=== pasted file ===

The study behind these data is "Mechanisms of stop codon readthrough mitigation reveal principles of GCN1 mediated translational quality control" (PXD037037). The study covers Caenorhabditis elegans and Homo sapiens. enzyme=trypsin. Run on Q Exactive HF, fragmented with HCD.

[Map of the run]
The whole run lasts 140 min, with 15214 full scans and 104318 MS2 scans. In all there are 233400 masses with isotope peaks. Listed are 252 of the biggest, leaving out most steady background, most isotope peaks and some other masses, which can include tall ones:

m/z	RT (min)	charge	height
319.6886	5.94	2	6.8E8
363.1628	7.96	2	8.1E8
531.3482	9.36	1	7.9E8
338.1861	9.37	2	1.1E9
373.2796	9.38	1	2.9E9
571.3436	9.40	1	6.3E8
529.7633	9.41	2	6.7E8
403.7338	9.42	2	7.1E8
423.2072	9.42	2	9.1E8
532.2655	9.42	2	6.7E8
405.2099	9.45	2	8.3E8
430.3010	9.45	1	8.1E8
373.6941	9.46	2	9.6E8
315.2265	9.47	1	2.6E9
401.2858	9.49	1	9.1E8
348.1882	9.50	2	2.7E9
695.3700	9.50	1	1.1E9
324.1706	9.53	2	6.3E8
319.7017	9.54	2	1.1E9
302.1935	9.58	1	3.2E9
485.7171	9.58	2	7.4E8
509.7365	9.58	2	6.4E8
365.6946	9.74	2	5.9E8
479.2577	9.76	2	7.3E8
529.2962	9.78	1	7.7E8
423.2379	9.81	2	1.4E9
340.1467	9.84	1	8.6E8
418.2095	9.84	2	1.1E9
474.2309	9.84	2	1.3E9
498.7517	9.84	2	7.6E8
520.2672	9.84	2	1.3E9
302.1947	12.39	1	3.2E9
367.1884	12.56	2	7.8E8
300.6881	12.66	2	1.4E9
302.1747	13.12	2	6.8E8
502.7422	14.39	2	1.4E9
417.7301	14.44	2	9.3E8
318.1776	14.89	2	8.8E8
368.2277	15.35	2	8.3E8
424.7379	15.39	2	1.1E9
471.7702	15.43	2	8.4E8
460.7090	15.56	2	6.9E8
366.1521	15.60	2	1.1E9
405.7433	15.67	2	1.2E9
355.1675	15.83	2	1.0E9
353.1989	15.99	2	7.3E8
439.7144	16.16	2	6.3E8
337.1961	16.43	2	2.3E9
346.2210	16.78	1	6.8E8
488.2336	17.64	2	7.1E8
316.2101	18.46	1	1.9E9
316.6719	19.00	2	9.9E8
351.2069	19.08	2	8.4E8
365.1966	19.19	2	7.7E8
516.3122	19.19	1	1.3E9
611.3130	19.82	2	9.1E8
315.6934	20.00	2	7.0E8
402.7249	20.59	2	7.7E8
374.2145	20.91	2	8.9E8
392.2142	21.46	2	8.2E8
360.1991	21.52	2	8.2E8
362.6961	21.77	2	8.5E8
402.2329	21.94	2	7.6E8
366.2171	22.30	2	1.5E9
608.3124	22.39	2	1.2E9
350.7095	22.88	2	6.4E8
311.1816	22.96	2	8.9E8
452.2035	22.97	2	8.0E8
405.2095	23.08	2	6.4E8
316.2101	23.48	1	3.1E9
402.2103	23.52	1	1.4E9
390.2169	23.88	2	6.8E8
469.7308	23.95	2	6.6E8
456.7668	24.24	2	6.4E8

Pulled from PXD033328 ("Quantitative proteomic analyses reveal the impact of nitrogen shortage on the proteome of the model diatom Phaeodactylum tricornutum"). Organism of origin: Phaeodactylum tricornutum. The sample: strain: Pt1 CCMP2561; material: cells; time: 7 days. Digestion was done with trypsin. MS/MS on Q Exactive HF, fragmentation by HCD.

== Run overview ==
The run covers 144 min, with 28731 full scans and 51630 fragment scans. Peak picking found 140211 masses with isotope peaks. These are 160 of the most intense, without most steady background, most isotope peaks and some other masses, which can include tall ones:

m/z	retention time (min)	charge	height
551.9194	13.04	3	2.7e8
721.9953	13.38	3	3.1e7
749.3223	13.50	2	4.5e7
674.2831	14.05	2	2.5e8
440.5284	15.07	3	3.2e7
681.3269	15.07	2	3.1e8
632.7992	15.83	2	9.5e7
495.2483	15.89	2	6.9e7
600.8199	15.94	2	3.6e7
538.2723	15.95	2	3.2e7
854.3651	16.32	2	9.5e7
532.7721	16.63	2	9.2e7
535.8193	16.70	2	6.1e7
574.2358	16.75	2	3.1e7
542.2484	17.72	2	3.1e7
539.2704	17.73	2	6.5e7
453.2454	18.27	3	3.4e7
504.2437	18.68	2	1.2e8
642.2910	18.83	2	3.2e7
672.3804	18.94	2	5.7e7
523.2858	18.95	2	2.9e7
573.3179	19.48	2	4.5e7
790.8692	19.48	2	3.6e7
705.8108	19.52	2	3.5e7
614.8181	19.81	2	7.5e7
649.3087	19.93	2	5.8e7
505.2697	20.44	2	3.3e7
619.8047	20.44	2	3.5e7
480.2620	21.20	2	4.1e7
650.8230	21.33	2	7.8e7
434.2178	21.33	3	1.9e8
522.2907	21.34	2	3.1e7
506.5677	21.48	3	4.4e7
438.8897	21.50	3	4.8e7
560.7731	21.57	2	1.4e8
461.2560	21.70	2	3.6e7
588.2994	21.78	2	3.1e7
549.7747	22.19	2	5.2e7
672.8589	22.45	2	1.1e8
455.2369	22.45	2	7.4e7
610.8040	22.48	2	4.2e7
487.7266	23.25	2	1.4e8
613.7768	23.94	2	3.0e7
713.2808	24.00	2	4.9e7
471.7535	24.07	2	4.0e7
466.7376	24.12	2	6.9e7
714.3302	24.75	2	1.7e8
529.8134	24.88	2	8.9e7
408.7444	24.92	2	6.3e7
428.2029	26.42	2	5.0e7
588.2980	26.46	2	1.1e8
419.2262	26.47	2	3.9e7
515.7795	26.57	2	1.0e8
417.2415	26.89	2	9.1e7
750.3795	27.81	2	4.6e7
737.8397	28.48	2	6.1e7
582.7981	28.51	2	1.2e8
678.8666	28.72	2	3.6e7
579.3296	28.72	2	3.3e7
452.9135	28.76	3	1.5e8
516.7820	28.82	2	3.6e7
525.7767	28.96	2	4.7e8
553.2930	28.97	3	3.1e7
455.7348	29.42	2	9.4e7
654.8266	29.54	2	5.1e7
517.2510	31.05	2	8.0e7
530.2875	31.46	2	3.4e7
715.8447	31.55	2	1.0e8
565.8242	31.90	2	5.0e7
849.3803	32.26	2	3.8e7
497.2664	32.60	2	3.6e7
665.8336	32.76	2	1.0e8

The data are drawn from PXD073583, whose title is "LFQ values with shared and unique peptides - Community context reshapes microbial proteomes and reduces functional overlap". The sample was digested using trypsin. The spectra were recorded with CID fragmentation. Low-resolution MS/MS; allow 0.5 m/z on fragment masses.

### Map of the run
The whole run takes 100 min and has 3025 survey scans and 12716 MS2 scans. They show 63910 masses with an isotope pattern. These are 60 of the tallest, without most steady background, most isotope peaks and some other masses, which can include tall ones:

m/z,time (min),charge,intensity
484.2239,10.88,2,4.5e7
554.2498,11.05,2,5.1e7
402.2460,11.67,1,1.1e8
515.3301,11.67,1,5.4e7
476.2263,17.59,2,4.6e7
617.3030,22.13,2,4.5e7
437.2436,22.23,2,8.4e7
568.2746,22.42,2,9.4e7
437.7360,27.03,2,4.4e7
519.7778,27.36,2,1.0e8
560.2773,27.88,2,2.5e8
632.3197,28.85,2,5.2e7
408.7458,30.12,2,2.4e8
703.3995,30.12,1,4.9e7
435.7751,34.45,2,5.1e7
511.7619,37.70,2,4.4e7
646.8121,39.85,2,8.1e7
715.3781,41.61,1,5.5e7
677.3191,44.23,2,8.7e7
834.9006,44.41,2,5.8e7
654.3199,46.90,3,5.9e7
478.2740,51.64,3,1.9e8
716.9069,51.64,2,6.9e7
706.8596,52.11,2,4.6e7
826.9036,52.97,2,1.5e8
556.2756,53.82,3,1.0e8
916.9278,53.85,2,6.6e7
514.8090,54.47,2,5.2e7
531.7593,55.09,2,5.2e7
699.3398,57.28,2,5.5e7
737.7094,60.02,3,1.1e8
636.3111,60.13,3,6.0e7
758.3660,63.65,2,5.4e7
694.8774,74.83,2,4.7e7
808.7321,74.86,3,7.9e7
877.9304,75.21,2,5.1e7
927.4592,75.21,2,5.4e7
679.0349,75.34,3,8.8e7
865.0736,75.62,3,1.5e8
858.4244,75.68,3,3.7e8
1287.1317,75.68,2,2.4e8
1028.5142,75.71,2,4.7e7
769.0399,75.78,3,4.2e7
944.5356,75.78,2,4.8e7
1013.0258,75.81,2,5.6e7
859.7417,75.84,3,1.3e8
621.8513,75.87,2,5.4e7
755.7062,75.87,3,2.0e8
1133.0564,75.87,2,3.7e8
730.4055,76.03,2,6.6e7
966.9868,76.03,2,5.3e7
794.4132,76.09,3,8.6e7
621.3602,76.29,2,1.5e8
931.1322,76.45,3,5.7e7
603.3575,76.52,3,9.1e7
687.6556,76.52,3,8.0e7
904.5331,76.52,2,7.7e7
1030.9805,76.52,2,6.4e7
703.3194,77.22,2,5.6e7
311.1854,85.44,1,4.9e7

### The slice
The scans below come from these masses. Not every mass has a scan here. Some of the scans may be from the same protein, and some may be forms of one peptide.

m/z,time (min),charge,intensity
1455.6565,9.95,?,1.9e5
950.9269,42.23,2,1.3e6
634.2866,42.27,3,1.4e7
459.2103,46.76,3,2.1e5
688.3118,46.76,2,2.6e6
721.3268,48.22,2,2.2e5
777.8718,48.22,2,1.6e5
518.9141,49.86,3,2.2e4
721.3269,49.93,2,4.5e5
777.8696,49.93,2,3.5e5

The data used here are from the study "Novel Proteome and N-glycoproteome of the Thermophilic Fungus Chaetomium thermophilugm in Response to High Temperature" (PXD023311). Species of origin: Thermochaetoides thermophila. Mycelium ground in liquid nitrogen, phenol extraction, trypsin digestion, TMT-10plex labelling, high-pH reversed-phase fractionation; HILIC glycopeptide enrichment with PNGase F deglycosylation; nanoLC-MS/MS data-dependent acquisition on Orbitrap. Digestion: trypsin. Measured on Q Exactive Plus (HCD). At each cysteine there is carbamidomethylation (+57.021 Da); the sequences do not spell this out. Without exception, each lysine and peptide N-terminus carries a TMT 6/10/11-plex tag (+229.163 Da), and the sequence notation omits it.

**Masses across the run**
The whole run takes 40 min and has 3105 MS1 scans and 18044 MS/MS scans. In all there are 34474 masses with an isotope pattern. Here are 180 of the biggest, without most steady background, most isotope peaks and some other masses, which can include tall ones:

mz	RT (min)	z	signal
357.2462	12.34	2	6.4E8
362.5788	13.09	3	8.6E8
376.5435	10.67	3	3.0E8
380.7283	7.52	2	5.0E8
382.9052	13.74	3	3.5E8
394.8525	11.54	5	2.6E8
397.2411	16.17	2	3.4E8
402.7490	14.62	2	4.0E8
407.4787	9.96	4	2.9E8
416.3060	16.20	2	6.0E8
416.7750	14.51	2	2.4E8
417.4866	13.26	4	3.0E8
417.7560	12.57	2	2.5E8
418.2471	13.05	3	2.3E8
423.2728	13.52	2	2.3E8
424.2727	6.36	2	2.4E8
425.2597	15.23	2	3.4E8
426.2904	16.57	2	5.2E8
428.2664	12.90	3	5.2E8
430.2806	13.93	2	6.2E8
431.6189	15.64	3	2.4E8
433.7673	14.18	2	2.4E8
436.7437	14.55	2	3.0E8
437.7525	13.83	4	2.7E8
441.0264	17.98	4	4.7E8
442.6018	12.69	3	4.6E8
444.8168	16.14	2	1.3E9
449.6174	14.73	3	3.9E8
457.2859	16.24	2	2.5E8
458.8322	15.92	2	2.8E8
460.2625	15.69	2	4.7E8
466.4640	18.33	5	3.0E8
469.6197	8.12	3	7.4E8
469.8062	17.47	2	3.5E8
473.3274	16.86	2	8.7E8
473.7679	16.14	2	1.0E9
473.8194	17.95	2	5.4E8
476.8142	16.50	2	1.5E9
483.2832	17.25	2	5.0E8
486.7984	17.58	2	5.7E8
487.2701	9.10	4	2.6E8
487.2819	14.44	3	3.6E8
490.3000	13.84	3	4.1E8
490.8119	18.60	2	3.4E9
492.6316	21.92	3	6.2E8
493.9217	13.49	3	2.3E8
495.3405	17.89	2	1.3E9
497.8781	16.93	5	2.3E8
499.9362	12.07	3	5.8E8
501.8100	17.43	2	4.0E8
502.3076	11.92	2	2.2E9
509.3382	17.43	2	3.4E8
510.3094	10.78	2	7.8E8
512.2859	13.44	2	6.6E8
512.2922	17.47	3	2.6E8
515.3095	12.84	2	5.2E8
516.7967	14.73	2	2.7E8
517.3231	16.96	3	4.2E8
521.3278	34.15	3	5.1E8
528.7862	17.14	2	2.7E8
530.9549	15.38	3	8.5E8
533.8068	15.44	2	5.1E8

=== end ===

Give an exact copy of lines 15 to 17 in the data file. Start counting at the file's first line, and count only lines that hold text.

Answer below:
405.2099	9.45	2	8.3E8
430.3010	9.45	1	8.1E8
373.6941	9.46	2	9.6E8